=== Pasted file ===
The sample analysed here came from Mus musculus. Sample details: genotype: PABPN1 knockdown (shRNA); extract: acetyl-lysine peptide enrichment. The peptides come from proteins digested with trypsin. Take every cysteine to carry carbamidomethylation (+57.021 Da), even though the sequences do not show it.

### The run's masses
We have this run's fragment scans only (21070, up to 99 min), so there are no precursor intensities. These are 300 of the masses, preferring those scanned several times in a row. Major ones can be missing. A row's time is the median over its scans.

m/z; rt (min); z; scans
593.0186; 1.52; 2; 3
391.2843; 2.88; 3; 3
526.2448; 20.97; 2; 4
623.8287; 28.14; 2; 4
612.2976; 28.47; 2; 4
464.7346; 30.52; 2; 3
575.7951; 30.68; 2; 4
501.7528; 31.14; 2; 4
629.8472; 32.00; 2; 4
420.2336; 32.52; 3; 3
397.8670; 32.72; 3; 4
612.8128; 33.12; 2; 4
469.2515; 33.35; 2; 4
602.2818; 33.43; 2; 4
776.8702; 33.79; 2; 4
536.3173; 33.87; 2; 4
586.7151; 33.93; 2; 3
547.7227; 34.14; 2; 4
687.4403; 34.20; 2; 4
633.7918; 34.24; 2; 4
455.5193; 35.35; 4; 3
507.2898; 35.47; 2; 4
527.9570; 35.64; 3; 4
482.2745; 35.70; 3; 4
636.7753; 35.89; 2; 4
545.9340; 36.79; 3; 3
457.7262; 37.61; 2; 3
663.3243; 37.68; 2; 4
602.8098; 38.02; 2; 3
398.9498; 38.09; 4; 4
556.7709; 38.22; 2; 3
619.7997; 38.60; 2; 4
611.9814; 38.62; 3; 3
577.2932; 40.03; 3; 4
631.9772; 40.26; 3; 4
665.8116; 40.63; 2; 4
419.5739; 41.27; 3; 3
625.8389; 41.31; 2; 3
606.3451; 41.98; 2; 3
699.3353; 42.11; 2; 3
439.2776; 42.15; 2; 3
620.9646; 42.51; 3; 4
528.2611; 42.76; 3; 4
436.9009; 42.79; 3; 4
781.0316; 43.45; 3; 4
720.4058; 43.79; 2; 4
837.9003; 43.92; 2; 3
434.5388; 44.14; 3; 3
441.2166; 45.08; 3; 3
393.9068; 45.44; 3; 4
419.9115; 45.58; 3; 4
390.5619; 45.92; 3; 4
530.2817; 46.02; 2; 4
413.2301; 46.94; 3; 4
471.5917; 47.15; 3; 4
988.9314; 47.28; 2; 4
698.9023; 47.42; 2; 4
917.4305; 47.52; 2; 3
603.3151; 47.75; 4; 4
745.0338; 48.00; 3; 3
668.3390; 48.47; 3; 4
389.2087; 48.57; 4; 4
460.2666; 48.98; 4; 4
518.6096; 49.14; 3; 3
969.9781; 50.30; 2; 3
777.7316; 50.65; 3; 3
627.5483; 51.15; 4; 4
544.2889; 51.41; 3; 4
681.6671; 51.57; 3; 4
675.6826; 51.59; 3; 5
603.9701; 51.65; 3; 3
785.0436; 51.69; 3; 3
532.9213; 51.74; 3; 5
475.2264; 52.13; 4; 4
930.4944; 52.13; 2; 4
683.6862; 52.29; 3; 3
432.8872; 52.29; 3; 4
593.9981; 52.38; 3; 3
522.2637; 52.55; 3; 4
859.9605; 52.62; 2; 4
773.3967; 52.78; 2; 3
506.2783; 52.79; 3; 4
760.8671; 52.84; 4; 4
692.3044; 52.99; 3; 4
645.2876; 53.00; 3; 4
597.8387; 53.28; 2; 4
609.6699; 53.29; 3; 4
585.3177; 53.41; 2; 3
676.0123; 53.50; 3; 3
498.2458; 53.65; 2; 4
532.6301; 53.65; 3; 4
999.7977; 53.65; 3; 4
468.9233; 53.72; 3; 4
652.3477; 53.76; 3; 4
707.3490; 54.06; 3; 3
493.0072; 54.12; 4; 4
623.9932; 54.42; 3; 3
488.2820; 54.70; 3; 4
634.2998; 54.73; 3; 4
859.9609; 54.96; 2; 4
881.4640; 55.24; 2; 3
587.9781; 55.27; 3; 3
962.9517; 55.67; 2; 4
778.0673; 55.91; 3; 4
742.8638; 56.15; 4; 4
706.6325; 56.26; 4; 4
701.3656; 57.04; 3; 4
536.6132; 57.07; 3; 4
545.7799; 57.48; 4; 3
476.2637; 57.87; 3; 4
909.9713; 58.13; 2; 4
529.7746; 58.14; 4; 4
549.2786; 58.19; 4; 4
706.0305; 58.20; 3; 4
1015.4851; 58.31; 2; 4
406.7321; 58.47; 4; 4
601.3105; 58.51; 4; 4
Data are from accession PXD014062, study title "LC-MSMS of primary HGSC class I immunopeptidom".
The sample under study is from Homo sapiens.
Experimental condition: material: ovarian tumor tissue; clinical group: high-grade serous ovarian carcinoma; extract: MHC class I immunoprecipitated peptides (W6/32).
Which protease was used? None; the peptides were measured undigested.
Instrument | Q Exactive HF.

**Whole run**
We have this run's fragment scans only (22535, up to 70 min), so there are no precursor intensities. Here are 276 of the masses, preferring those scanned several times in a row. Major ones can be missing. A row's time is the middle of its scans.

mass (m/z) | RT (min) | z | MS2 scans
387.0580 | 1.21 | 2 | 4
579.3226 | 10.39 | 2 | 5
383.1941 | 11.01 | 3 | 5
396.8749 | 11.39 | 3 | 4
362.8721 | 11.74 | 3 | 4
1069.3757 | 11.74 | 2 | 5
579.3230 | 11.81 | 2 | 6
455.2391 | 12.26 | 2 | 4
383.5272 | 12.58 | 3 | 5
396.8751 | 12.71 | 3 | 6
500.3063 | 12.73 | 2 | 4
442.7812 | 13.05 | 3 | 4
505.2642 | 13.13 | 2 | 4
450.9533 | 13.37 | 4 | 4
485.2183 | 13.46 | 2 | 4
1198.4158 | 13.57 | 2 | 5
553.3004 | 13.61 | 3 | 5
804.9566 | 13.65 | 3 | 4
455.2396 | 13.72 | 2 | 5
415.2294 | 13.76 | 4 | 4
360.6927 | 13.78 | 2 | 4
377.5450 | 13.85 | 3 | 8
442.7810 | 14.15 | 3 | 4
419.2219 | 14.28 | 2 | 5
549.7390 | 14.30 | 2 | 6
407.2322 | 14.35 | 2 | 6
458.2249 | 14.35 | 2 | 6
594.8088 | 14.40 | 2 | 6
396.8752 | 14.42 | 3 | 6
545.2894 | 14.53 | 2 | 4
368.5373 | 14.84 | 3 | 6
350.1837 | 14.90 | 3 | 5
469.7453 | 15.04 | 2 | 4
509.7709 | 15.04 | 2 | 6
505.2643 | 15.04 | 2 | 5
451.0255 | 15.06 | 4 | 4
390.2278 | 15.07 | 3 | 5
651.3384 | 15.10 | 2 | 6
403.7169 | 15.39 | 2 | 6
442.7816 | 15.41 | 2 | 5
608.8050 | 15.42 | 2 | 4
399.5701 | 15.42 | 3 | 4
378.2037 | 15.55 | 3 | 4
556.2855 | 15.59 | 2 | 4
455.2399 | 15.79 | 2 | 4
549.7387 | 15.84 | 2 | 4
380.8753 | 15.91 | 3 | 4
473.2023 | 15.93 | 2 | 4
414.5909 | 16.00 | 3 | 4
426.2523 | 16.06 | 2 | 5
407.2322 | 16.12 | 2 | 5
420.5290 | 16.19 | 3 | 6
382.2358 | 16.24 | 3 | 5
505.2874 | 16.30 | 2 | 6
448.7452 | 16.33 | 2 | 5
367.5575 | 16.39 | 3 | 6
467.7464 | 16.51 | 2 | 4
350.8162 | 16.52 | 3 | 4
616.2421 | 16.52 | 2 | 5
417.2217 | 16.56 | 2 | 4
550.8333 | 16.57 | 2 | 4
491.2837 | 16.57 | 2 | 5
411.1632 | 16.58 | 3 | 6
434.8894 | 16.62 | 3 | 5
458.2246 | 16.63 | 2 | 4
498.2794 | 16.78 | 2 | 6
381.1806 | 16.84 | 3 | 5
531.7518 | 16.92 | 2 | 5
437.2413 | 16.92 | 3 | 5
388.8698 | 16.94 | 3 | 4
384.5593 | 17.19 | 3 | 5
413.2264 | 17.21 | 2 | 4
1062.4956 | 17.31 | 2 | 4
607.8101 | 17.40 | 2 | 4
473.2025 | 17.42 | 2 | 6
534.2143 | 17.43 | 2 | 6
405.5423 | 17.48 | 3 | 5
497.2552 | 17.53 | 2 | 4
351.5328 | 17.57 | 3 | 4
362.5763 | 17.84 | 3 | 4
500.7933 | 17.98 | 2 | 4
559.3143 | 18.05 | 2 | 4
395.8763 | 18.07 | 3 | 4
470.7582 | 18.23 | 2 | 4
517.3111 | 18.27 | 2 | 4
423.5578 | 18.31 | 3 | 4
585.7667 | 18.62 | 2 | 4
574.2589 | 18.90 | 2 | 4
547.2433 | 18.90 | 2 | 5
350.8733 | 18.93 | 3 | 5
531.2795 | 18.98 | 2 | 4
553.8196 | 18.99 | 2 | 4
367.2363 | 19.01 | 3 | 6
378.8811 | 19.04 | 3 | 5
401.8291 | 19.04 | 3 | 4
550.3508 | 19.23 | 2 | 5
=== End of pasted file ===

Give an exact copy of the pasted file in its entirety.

The sample analysed here came from Mus musculus. Sample details: genotype: PABPN1 knockdown (shRNA); extract: acetyl-lysine peptide enrichment. The peptides come from proteins digested with trypsin. Take every cysteine to carry carbamidomethylation (+57.021 Da), even though the sequences do not show it.

### The run's masses
We have this run's fragment scans only (21070, up to 99 min), so there are no precursor intensities. These are 300 of the masses, preferring those scanned several times in a row. Major ones can be missing. A row's time is the median over its scans.

m/z; rt (min); z; scans
593.0186; 1.52; 2; 3
391.2843; 2.88; 3; 3
526.2448; 20.97; 2; 4
623.8287; 28.14; 2; 4
612.2976; 28.47; 2; 4
464.7346; 30.52; 2; 3
575.7951; 30.68; 2; 4
501.7528; 31.14; 2; 4
629.8472; 32.00; 2; 4
420.2336; 32.52; 3; 3
397.8670; 32.72; 3; 4
612.8128; 33.12; 2; 4
469.2515; 33.35; 2; 4
602.2818; 33.43; 2; 4
776.8702; 33.79; 2; 4
536.3173; 33.87; 2; 4
586.7151; 33.93; 2; 3
547.7227; 34.14; 2; 4
687.4403; 34.20; 2; 4
633.7918; 34.24; 2; 4
455.5193; 35.35; 4; 3
507.2898; 35.47; 2; 4
527.9570; 35.64; 3; 4
482.2745; 35.70; 3; 4
636.7753; 35.89; 2; 4
545.9340; 36.79; 3; 3
457.7262; 37.61; 2; 3
663.3243; 37.68; 2; 4
602.8098; 38.02; 2; 3
398.9498; 38.09; 4; 4
556.7709; 38.22; 2; 3
619.7997; 38.60; 2; 4
611.9814; 38.62; 3; 3
577.2932; 40.03; 3; 4
631.9772; 40.26; 3; 4
665.8116; 40.63; 2; 4
419.5739; 41.27; 3; 3
625.8389; 41.31; 2; 3
606.3451; 41.98; 2; 3
699.3353; 42.11; 2; 3
439.2776; 42.15; 2; 3
620.9646; 42.51; 3; 4
528.2611; 42.76; 3; 4
436.9009; 42.79; 3; 4
781.0316; 43.45; 3; 4
720.4058; 43.79; 2; 4
837.9003; 43.92; 2; 3
434.5388; 44.14; 3; 3
441.2166; 45.08; 3; 3
393.9068; 45.44; 3; 4
419.9115; 45.58; 3; 4
390.5619; 45.92; 3; 4
530.2817; 46.02; 2; 4
413.2301; 46.94; 3; 4
471.5917; 47.15; 3; 4
988.9314; 47.28; 2; 4
698.9023; 47.42; 2; 4
917.4305; 47.52; 2; 3
603.3151; 47.75; 4; 4
745.0338; 48.00; 3; 3
668.3390; 48.47; 3; 4
389.2087; 48.57; 4; 4
460.2666; 48.98; 4; 4
518.6096; 49.14; 3; 3
969.9781; 50.30; 2; 3
777.7316; 50.65; 3; 3
627.5483; 51.15; 4; 4
544.2889; 51.41; 3; 4
681.6671; 51.57; 3; 4
675.6826; 51.59; 3; 5
603.9701; 51.65; 3; 3
785.0436; 51.69; 3; 3
532.9213; 51.74; 3; 5
475.2264; 52.13; 4; 4
930.4944; 52.13; 2; 4
683.6862; 52.29; 3; 3
432.8872; 52.29; 3; 4
593.9981; 52.38; 3; 3
522.2637; 52.55; 3; 4
859.9605; 52.62; 2; 4
773.3967; 52.78; 2; 3
506.2783; 52.79; 3; 4
760.8671; 52.84; 4; 4
692.3044; 52.99; 3; 4
645.2876; 53.00; 3; 4
597.8387; 53.28; 2; 4
609.6699; 53.29; 3; 4
585.3177; 53.41; 2; 3
676.0123; 53.50; 3; 3
498.2458; 53.65; 2; 4
532.6301; 53.65; 3; 4
999.7977; 53.65; 3; 4
468.9233; 53.72; 3; 4
652.3477; 53.76; 3; 4
707.3490; 54.06; 3; 3
493.0072; 54.12; 4; 4
623.9932; 54.42; 3; 3
488.2820; 54.70; 3; 4
634.2998; 54.73; 3; 4
859.9609; 54.96; 2; 4
881.4640; 55.24; 2; 3
587.9781; 55.27; 3; 3
962.9517; 55.67; 2; 4
778.0673; 55.91; 3; 4
742.8638; 56.15; 4; 4
706.6325; 56.26; 4; 4
701.3656; 57.04; 3; 4
536.6132; 57.07; 3; 4
545.7799; 57.48; 4; 3
476.2637; 57.87; 3; 4
909.9713; 58.13; 2; 4
529.7746; 58.14; 4; 4
549.2786; 58.19; 4; 4
706.0305; 58.20; 3; 4
1015.4851; 58.31; 2; 4
406.7321; 58.47; 4; 4
601.3105; 58.51; 4; 4
Data are from accession PXD014062, study title "LC-MSMS of primary HGSC class I immunopeptidom".
The sample under study is from Homo sapiens.
Experimental condition: material: ovarian tumor tissue; clinical group: high-grade serous ovarian carcinoma; extract: MHC class I immunoprecipitated peptides (W6/32).
Which protease was used? None; the peptides were measured undigested.
Instrument | Q Exactive HF.

**Whole run**
We have this run's fragment scans only (22535, up to 70 min), so there are no precursor intensities. Here are 276 of the masses, preferring those scanned several times in a row. Major ones can be missing. A row's time is the middle of its scans.

mass (m/z) | RT (min) | z | MS2 scans
387.0580 | 1.21 | 2 | 4
579.3226 | 10.39 | 2 | 5
383.1941 | 11.01 | 3 | 5
396.8749 | 11.39 | 3 | 4
362.8721 | 11.74 | 3 | 4
1069.3757 | 11.74 | 2 | 5
579.3230 | 11.81 | 2 | 6
455.2391 | 12.26 | 2 | 4
383.5272 | 12.58 | 3 | 5
396.8751 | 12.71 | 3 | 6
500.3063 | 12.73 | 2 | 4
442.7812 | 13.05 | 3 | 4
505.2642 | 13.13 | 2 | 4
450.9533 | 13.37 | 4 | 4
485.2183 | 13.46 | 2 | 4
1198.4158 | 13.57 | 2 | 5
553.3004 | 13.61 | 3 | 5
804.9566 | 13.65 | 3 | 4
455.2396 | 13.72 | 2 | 5
415.2294 | 13.76 | 4 | 4
360.6927 | 13.78 | 2 | 4
377.5450 | 13.85 | 3 | 8
442.7810 | 14.15 | 3 | 4
419.2219 | 14.28 | 2 | 5
549.7390 | 14.30 | 2 | 6
407.2322 | 14.35 | 2 | 6
458.2249 | 14.35 | 2 | 6
594.8088 | 14.40 | 2 | 6
396.8752 | 14.42 | 3 | 6
545.2894 | 14.53 | 2 | 4
368.5373 | 14.84 | 3 | 6
350.1837 | 14.90 | 3 | 5
469.7453 | 15.04 | 2 | 4
509.7709 | 15.04 | 2 | 6
505.2643 | 15.04 | 2 | 5
451.0255 | 15.06 | 4 | 4
390.2278 | 15.07 | 3 | 5
651.3384 | 15.10 | 2 | 6
403.7169 | 15.39 | 2 | 6
442.7816 | 15.41 | 2 | 5
608.8050 | 15.42 | 2 | 4
399.5701 | 15.42 | 3 | 4
378.2037 | 15.55 | 3 | 4
556.2855 | 15.59 | 2 | 4
455.2399 | 15.79 | 2 | 4
549.7387 | 15.84 | 2 | 4
380.8753 | 15.91 | 3 | 4
473.2023 | 15.93 | 2 | 4
414.5909 | 16.00 | 3 | 4
426.2523 | 16.06 | 2 | 5
407.2322 | 16.12 | 2 | 5
420.5290 | 16.19 | 3 | 6
382.2358 | 16.24 | 3 | 5
505.2874 | 16.30 | 2 | 6
448.7452 | 16.33 | 2 | 5
367.5575 | 16.39 | 3 | 6
467.7464 | 16.51 | 2 | 4
350.8162 | 16.52 | 3 | 4
616.2421 | 16.52 | 2 | 5
417.2217 | 16.56 | 2 | 4
550.8333 | 16.57 | 2 | 4
491.2837 | 16.57 | 2 | 5
411.1632 | 16.58 | 3 | 6
434.8894 | 16.62 | 3 | 5
458.2246 | 16.63 | 2 | 4
498.2794 | 16.78 | 2 | 6
381.1806 | 16.84 | 3 | 5
531.7518 | 16.92 | 2 | 5
437.2413 | 16.92 | 3 | 5
388.8698 | 16.94 | 3 | 4
384.5593 | 17.19 | 3 | 5
413.2264 | 17.21 | 2 | 4
1062.4956 | 17.31 | 2 | 4
607.8101 | 17.40 | 2 | 4
473.2025 | 17.42 | 2 | 6
534.2143 | 17.43 | 2 | 6
405.5423 | 17.48 | 3 | 5
497.2552 | 17.53 | 2 | 4
351.5328 | 17.57 | 3 | 4
362.5763 | 17.84 | 3 | 4
500.7933 | 17.98 | 2 | 4
559.3143 | 18.05 | 2 | 4
395.8763 | 18.07 | 3 | 4
470.7582 | 18.23 | 2 | 4
517.3111 | 18.27 | 2 | 4
423.5578 | 18.31 | 3 | 4
585.7667 | 18.62 | 2 | 4
574.2589 | 18.90 | 2 | 4
547.2433 | 18.90 | 2 | 5
350.8733 | 18.93 | 3 | 5
531.2795 | 18.98 | 2 | 4
553.8196 | 18.99 | 2 | 4
367.2363 | 19.01 | 3 | 6
378.8811 | 19.04 | 3 | 5
401.8291 | 19.04 | 3 | 4
550.3508 | 19.23 | 2 | 5